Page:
Ant-Man and the Wasp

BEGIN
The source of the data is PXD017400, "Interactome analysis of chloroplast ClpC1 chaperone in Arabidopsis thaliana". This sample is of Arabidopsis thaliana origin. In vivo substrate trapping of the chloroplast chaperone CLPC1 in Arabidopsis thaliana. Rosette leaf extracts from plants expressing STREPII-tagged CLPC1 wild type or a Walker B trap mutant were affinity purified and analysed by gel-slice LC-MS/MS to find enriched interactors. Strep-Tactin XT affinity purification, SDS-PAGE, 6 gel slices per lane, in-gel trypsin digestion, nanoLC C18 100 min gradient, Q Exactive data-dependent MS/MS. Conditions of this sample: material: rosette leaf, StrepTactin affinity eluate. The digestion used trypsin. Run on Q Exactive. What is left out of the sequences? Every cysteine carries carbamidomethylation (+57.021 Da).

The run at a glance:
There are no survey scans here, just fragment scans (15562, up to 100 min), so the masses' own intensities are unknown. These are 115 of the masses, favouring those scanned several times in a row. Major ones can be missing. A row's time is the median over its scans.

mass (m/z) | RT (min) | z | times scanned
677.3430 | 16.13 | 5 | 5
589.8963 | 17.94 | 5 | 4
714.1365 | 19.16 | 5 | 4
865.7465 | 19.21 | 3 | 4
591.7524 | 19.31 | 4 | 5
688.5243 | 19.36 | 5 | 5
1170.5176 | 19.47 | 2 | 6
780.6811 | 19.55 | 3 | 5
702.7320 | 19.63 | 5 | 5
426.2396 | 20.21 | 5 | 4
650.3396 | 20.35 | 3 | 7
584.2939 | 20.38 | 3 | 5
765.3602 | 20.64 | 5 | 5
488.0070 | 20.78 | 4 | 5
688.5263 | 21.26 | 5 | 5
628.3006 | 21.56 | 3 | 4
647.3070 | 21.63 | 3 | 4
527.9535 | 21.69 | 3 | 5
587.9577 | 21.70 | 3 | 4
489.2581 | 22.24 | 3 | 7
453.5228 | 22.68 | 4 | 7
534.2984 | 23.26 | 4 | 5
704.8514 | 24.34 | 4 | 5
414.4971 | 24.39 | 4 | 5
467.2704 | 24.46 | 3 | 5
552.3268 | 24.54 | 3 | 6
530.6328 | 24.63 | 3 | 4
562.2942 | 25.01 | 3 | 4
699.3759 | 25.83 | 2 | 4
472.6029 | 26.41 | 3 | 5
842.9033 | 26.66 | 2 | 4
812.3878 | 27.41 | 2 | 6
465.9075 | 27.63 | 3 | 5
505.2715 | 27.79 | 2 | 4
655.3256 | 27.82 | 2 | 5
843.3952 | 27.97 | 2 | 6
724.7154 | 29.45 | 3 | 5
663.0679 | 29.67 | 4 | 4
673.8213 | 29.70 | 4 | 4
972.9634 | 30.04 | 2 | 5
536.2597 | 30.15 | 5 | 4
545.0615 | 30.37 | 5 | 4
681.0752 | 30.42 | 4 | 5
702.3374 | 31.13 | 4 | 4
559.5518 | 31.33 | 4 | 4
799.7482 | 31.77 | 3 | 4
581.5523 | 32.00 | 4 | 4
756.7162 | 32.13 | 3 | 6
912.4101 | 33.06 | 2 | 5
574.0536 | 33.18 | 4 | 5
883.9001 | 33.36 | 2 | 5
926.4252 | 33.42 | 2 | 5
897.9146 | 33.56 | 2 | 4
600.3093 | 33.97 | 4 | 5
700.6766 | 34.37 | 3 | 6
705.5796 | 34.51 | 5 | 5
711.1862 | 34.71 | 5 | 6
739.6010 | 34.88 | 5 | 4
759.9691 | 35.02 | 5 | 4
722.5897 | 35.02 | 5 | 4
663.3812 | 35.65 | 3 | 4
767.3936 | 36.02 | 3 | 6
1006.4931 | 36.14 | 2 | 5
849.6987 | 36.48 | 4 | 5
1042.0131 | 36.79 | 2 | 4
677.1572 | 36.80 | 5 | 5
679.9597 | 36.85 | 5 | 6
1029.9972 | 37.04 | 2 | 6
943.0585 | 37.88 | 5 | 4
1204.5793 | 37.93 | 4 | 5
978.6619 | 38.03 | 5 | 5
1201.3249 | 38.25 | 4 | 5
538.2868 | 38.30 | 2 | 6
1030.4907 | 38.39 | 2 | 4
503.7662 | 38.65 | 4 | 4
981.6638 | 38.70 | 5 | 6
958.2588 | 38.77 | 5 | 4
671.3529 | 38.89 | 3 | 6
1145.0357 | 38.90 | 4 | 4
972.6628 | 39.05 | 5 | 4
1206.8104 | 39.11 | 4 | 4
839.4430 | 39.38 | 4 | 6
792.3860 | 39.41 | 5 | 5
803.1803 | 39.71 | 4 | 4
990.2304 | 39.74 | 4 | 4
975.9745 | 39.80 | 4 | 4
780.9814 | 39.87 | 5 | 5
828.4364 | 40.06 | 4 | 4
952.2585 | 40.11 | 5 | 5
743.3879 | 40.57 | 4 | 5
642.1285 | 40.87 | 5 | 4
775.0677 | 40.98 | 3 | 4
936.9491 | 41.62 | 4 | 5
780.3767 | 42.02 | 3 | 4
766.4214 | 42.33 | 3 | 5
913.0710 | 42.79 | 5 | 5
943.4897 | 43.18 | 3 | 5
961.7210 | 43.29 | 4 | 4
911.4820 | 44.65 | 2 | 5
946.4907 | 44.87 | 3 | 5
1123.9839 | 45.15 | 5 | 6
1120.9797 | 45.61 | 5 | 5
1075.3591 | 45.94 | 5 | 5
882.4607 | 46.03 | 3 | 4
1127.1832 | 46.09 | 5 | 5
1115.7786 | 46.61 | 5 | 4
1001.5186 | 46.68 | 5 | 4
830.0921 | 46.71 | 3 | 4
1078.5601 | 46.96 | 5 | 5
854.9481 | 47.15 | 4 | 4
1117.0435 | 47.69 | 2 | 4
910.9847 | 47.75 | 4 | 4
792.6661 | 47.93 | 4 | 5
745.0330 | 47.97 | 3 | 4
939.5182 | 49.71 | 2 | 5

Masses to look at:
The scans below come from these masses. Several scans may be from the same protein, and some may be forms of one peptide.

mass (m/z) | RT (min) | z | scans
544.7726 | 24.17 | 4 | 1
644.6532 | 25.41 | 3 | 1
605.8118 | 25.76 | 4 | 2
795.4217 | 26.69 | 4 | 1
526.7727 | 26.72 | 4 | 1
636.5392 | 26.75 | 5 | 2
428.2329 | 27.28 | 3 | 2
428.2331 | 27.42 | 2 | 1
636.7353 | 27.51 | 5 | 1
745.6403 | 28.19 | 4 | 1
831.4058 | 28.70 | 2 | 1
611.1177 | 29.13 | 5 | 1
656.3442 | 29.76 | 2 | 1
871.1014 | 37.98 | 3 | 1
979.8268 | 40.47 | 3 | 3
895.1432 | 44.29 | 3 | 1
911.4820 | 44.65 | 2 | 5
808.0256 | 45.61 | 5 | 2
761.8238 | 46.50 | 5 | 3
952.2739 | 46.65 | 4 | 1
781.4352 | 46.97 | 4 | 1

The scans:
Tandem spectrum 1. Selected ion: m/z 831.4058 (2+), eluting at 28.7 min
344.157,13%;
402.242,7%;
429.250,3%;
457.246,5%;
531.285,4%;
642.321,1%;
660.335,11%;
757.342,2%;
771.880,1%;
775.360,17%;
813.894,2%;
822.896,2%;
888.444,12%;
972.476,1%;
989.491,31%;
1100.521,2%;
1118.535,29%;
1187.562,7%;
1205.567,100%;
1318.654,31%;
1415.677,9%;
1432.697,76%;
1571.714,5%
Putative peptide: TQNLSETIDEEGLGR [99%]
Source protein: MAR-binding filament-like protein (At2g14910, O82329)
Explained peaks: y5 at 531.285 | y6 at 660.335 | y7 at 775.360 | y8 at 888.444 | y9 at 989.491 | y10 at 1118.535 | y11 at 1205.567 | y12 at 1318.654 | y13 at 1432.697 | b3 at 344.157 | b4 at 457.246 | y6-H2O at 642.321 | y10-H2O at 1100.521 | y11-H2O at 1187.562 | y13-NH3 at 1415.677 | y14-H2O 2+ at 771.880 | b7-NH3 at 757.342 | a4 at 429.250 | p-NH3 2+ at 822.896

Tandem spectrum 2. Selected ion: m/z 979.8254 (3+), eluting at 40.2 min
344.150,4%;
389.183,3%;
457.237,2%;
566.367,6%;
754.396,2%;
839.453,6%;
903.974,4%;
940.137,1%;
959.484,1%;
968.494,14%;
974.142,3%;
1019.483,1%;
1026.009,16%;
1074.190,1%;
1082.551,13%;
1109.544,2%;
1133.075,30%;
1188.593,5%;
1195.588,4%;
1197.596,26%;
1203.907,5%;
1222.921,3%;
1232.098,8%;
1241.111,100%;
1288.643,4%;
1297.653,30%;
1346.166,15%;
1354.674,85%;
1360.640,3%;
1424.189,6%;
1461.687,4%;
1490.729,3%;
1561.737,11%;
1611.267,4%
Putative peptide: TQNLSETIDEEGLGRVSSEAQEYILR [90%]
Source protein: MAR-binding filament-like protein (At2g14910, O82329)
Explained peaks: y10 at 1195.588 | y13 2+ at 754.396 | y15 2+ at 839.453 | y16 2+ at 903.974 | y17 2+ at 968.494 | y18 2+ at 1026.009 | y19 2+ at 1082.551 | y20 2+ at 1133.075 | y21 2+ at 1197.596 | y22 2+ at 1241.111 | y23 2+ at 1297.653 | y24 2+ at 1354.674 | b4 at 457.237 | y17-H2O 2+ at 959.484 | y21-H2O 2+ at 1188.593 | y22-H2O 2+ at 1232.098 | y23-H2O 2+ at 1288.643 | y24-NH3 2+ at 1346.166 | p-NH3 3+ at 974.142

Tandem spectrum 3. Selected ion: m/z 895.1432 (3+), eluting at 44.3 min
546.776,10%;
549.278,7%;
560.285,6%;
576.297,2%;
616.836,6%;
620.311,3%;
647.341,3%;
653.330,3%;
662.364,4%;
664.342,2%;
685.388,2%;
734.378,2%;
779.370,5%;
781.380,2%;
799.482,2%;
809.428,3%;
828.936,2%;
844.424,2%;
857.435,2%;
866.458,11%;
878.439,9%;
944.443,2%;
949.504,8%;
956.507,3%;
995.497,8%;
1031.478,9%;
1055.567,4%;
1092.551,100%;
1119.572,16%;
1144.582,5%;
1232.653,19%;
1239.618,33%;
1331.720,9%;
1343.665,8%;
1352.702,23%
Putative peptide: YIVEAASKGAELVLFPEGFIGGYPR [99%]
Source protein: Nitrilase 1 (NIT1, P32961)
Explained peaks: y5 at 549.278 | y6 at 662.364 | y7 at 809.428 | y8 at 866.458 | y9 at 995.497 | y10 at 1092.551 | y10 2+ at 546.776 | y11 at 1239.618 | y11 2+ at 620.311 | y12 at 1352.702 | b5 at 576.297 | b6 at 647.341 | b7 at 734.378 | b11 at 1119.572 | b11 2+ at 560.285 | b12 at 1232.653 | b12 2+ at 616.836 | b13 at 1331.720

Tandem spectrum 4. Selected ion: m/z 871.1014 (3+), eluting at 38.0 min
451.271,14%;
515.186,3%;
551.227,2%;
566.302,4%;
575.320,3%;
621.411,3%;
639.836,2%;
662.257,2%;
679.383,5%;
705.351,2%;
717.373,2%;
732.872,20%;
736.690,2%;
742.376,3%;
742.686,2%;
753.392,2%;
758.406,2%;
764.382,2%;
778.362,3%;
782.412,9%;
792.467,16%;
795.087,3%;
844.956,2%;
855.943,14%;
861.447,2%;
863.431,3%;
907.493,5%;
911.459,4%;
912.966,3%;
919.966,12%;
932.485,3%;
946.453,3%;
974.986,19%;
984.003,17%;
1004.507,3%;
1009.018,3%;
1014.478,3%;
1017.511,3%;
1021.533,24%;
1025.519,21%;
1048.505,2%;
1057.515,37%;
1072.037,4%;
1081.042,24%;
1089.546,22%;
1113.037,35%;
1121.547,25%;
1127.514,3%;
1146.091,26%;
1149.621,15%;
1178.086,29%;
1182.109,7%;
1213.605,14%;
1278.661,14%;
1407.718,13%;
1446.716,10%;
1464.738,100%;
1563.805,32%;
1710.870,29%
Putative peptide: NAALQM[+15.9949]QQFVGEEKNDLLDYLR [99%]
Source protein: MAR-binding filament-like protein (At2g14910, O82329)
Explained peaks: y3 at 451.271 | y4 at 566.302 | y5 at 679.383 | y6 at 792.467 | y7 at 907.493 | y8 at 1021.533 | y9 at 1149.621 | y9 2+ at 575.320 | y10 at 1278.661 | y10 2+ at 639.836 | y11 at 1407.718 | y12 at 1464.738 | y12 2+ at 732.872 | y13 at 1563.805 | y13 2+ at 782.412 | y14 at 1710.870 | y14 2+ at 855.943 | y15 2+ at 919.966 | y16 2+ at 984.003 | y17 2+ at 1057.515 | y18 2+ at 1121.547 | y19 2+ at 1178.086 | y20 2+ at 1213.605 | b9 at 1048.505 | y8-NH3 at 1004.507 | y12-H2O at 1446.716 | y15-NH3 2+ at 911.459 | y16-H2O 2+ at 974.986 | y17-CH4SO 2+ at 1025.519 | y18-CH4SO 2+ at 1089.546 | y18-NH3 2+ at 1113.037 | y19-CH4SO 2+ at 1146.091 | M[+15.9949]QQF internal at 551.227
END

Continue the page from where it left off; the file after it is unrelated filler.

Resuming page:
Nothing speaks more to the easy likeability and sad inconsequentiality of Peyton Reed's Ant-Man and the Wasp as the Partridge Family's 1970s earworm theme "Come On Get Happy," which is featured in this, the latest installment of the eternal Marvel Comic Universe film series. Paul Rudd is again the eponymous Ant-Man and comely Evangeline Lilly the equally eponymous but more badass Wasp, both of whom can change their size with the help of "magic" space suits designed by Wasp's dad. Since the first film (2015), Rudd's Scott Lang has been under house arrest for reasons that, frankly, I have little memory of, when he's kidnapped by Lilly's Hope and her father, former Avenger and S.H.I.EL.D. genius Hank Pym (Michael Douglas), to help retrieve Pym's wife / Hope's mother, played by Michelle Pfeiffer, from the quantum realm, which means getting really, really small. To do so, they have been building, with the help of giant ant minions, a shrinking machine -- which looks quite a lot like a huge printing press -- using parts purchased from a lowlife tech dealer (played with gratuitous Southern smarminess by Walter Goggins). Because all of this hoodoo science is easy-peasy, the only things standing between the terrific trio and their rescue mission are the FBI, Laurence Fishburne's rival scientist genius and a mysterious costumed figure who can walk through walls (snarling British beauty Hannah John-Kamen). Ant-Man is decidedly third-string on the MCU bench but, for my money, Michael Pena's turn as Lang's motor-mouthed sidekick Luis is MVP and he owns all of the best parts of this picture.